Philips Hue and Nest Camera get cheaper rivals from Samsung SmartThings

New smart camera, smart plug and smart bulbs have impulse-buy price tags to lure smart home newbies

Samsung SmartThings Release Date Price
(Image credit: Samsung)

Samsung has broadened its range of SmartThings smart home gadgets with an all-new $89.99 SmartThings Cam, $17.99 SmartThings Wi-Fi Smart Plug, and a $9.99 SmartThings Smart Bulb. The new products slot neatly into the existing ecosystem and can be managed within the iOS or Android app. All three gadgets also support voice control via Amazon Alexa, Google Assistant, and Samsung's Bixby.

SmartThings has yet to confirm availability of the new kit in the UK, but the US pricing is very aggressive and seems to be targeted at people who are just beginning to kit out their home with smart gadgets. Getting them locked into the SmartThings ecosystem with these entry-level products makes a lot of sense.

Don't be fooled by the low price because on paper at least, the new SmartThings-designed kit can stand toe-to-toe with pricier rivals. 

The SmartThings Cam, for instance, is on par with the Nest Camera in many ways. It shoots in 1080p with a 145-degree wide angle view, boasts IR for night vision, people detection, and has two-way audio so you can talk to whoever is stood on your driveway if you, or Samsung's software, don't recognise them.

Samsung also throws in 24 hours of cloud storage for your footage, so you can always review anything recorded in the last day. If you'd like to back-up more video, SmartThings offers 30 days of cloud storage for up to eight smart cameras for $7.99 a month, or $79.99 per annum.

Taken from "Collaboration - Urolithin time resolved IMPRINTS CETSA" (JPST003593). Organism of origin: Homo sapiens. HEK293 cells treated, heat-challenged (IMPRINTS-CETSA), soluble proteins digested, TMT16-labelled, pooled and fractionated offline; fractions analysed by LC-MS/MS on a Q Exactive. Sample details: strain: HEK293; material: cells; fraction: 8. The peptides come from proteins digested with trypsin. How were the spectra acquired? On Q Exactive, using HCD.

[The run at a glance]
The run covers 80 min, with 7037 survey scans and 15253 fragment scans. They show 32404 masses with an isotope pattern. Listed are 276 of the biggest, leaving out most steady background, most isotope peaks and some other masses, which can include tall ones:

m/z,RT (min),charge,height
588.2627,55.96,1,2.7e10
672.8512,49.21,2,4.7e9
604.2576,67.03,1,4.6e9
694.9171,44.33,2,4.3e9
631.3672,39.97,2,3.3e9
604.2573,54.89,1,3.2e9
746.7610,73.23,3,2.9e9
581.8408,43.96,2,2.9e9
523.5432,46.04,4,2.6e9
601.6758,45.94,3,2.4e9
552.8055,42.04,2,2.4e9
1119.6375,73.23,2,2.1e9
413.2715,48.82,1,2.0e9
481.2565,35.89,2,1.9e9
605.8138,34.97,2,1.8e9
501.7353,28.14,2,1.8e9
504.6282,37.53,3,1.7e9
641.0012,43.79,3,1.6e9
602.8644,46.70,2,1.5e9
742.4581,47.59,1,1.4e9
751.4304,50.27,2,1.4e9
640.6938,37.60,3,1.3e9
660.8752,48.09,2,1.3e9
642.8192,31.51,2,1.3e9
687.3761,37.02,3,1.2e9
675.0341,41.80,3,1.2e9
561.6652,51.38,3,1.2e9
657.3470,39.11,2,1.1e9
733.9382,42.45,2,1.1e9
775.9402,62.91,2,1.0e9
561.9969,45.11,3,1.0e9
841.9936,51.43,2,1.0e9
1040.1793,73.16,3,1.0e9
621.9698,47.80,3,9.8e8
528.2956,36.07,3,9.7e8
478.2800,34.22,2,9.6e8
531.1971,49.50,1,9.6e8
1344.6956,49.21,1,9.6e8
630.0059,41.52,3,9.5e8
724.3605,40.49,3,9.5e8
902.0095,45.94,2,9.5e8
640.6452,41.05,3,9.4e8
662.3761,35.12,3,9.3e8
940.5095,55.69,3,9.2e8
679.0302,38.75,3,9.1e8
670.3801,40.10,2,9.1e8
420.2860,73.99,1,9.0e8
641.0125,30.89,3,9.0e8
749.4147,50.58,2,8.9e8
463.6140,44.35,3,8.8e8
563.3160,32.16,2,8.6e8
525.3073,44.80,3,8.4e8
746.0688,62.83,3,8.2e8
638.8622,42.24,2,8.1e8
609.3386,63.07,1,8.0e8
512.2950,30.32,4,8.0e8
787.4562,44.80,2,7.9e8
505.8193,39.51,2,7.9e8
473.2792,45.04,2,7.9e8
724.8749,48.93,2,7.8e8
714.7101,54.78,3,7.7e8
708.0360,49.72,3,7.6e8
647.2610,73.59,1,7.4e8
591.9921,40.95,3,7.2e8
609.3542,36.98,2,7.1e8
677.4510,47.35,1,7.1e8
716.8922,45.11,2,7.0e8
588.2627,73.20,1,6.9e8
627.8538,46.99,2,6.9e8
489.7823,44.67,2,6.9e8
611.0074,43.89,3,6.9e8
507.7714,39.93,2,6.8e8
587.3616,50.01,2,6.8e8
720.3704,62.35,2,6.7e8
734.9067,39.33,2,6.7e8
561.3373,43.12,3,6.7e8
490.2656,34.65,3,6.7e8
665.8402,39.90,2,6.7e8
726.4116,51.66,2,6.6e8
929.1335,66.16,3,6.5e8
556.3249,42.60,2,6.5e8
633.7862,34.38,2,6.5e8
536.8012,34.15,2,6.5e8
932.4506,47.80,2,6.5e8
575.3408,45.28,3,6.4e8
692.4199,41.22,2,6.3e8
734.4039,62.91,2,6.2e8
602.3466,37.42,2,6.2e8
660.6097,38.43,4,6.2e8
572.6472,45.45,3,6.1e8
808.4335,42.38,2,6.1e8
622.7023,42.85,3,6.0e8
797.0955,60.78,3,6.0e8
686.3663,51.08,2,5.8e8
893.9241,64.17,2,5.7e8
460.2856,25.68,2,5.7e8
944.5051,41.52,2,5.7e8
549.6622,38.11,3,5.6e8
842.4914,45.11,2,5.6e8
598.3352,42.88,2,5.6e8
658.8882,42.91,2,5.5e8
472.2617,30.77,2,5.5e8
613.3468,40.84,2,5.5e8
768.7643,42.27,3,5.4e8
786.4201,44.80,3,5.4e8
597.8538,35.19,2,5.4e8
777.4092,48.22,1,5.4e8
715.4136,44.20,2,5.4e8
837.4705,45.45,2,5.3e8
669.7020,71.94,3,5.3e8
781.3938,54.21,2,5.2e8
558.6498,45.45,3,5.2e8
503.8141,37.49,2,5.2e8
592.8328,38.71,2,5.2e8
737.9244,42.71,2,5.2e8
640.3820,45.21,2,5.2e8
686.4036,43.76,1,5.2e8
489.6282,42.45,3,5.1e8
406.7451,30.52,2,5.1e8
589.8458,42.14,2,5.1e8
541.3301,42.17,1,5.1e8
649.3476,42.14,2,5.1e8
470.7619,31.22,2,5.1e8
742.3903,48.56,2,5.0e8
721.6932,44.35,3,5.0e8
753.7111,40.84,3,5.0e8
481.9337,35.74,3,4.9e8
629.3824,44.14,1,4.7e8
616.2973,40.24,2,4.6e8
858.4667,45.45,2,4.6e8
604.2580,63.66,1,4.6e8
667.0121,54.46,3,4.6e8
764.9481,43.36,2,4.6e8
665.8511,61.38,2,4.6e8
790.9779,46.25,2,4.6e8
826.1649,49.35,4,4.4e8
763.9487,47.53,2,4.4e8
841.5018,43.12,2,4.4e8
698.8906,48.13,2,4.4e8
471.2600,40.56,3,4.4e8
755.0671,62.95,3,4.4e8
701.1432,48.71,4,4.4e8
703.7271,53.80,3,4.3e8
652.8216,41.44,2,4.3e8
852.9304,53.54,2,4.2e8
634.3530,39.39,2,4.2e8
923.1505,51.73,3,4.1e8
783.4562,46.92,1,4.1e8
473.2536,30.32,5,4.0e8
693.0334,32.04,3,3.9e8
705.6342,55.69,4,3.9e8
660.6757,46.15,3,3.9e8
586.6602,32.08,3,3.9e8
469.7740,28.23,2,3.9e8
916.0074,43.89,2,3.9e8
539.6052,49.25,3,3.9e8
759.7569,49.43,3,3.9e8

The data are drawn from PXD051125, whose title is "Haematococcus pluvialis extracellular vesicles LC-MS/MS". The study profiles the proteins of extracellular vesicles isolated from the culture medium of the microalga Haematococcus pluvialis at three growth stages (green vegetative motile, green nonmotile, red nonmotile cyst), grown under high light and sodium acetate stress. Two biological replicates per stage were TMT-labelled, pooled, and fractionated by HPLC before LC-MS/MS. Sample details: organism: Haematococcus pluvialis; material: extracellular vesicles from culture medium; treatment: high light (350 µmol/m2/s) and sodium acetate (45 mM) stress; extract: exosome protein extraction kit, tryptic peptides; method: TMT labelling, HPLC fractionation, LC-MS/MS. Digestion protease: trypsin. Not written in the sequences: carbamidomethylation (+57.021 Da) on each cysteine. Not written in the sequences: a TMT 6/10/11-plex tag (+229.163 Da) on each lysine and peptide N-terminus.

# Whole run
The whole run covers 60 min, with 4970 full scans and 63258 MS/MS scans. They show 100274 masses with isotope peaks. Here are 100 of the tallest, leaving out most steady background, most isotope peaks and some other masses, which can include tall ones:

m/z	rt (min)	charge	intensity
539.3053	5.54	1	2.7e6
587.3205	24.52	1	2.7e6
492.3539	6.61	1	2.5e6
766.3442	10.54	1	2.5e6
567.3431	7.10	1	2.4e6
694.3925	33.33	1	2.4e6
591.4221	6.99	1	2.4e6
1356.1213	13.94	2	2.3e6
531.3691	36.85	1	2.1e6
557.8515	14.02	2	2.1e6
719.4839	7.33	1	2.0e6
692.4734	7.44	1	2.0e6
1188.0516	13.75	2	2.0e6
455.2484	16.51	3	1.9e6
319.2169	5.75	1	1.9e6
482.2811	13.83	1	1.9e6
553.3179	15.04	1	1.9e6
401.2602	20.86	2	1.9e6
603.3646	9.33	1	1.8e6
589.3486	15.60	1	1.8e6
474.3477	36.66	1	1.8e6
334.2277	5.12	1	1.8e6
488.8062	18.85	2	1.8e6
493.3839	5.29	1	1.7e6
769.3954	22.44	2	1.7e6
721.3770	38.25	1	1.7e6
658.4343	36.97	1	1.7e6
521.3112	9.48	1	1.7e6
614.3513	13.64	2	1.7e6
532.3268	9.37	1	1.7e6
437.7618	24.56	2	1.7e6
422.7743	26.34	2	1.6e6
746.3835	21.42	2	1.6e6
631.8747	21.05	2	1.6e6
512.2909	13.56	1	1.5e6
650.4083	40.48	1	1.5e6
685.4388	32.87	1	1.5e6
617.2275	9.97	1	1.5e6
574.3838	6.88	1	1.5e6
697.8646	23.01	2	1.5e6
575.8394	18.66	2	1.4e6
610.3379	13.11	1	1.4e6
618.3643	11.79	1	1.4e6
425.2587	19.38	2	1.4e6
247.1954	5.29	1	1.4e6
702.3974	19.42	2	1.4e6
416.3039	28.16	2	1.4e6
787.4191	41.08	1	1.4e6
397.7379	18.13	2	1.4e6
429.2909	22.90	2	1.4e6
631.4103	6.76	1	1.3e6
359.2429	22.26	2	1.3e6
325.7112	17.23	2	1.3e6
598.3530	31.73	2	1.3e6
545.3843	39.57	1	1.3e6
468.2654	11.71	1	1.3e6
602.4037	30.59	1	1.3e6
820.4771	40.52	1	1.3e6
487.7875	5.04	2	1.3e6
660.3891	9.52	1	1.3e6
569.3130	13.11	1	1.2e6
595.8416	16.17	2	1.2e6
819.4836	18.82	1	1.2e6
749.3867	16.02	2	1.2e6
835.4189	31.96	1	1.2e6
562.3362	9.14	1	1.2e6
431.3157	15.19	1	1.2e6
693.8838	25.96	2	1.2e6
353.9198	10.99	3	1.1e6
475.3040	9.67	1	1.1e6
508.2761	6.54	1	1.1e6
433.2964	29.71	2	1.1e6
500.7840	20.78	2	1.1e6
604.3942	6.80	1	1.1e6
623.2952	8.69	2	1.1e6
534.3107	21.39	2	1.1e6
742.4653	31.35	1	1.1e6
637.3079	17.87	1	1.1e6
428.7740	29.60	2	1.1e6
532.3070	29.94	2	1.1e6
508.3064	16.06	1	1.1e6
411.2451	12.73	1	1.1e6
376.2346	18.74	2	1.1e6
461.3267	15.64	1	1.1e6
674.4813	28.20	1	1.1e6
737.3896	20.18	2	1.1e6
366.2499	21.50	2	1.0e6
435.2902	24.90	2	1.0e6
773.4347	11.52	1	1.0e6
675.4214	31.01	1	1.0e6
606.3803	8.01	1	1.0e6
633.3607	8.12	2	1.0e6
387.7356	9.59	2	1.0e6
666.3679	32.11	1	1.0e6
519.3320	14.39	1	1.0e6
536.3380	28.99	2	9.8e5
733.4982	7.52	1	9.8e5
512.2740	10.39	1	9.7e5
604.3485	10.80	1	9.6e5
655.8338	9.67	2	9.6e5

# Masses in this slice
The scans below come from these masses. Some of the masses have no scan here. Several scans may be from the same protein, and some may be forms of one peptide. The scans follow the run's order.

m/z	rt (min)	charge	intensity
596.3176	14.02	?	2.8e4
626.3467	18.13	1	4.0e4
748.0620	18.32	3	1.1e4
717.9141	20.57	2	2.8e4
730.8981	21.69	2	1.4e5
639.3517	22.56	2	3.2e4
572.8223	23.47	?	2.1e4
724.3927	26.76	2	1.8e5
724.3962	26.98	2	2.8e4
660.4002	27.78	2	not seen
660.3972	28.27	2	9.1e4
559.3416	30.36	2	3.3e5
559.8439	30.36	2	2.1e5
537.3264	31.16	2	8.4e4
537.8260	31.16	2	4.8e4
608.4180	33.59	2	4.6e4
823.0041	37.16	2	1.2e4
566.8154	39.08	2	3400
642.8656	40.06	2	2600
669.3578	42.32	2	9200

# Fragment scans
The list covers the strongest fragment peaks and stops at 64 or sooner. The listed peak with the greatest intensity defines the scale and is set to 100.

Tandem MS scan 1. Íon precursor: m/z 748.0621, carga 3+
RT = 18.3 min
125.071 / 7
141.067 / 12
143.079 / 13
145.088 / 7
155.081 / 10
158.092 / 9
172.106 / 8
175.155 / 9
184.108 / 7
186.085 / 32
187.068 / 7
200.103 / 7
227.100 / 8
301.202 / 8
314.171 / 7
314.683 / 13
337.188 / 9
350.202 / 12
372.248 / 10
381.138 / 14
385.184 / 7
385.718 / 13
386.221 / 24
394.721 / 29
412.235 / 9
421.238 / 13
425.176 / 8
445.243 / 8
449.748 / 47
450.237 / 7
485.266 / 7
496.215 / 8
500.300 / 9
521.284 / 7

As well as the iOS and Android app, footage from the SmartThings Cam can be reviewed on the screen-boasting Samsung FamilyHub fridges, or a Samsung TV.

Samsung SmartThings Smart Cam

The SmartThings Smart Cam, keeping an eye on your vases and shrubs

(Image credit: Samsung)

Interestingly, SmartThings doesn't restrict any of its features to the paid subscription plan. That's in contrast to Google’s Nest Cam and many other smart cameras, where you have to cough up a subscription each month or year in order to access certain features, including person detection.

The $9.99 SmartThings Smart Bulb is pretty bare bones when it comes to features. Unfortunately, those looking for millions of colours à la Philips Hue will be sorely disappointed. Instead, you'll only have the ability to display white at 806 lumens, or a slightly warmer shade of white that dims the brightness. And that's it. Also, while the Cam and Smart Plug don't require a SmartThings hub, you will need one to use the Smart Bulbs.

Samsung SmartThings Smart cam

Smart Cam footage can even be reviewed on your fridge, as long as it's a Samsung smart fridge

(Image credit: Samsung)

Finally, the SmartThings Smart Plug lets you turn on or off anything plugged into it, whether via app, voice, on a schedule, or when triggered by a compatible sensor.

Despite its new range of entry-level, own-brand products, Samsung is not putting up any walls around SmartThings. The brand has confirmed it remains committed to being a platform for collaboration, with no plans to cut ties with any of the third-party smart home gadgets that it already works with.

SmartThings was originally conceived as a neutral platform to unify an array of different smart home brands with a single app and hub. Acquired by Samsung two years after it launched, SmartThings works with over 600 devices from 60 different companies. As such, the new SmartThings-branded devices have a lot of competition within their own ecosystem, as well as from rival/complimentary systems such as Apple HomeKit, Google Home and Alexa.

Get the $89.99 SmartThings Cam
Get the $17.99 SmartThings Wi-Fi Smart Plug
Get the $9.99 SmartThings Smart Bulb

Aaron Brown

As a former Staff Writer for T3, Aaron writes about almost anything shiny and techie. When he’s not barking orders at Alexa-powered microwaves or gawping at 5G speed tests, Aaron covers everything from smartphones, tablets and laptops, to speakers, TVs and smart home gadgets. Prior to joining T3, Aaron worked at the Daily Express and and MailOnline.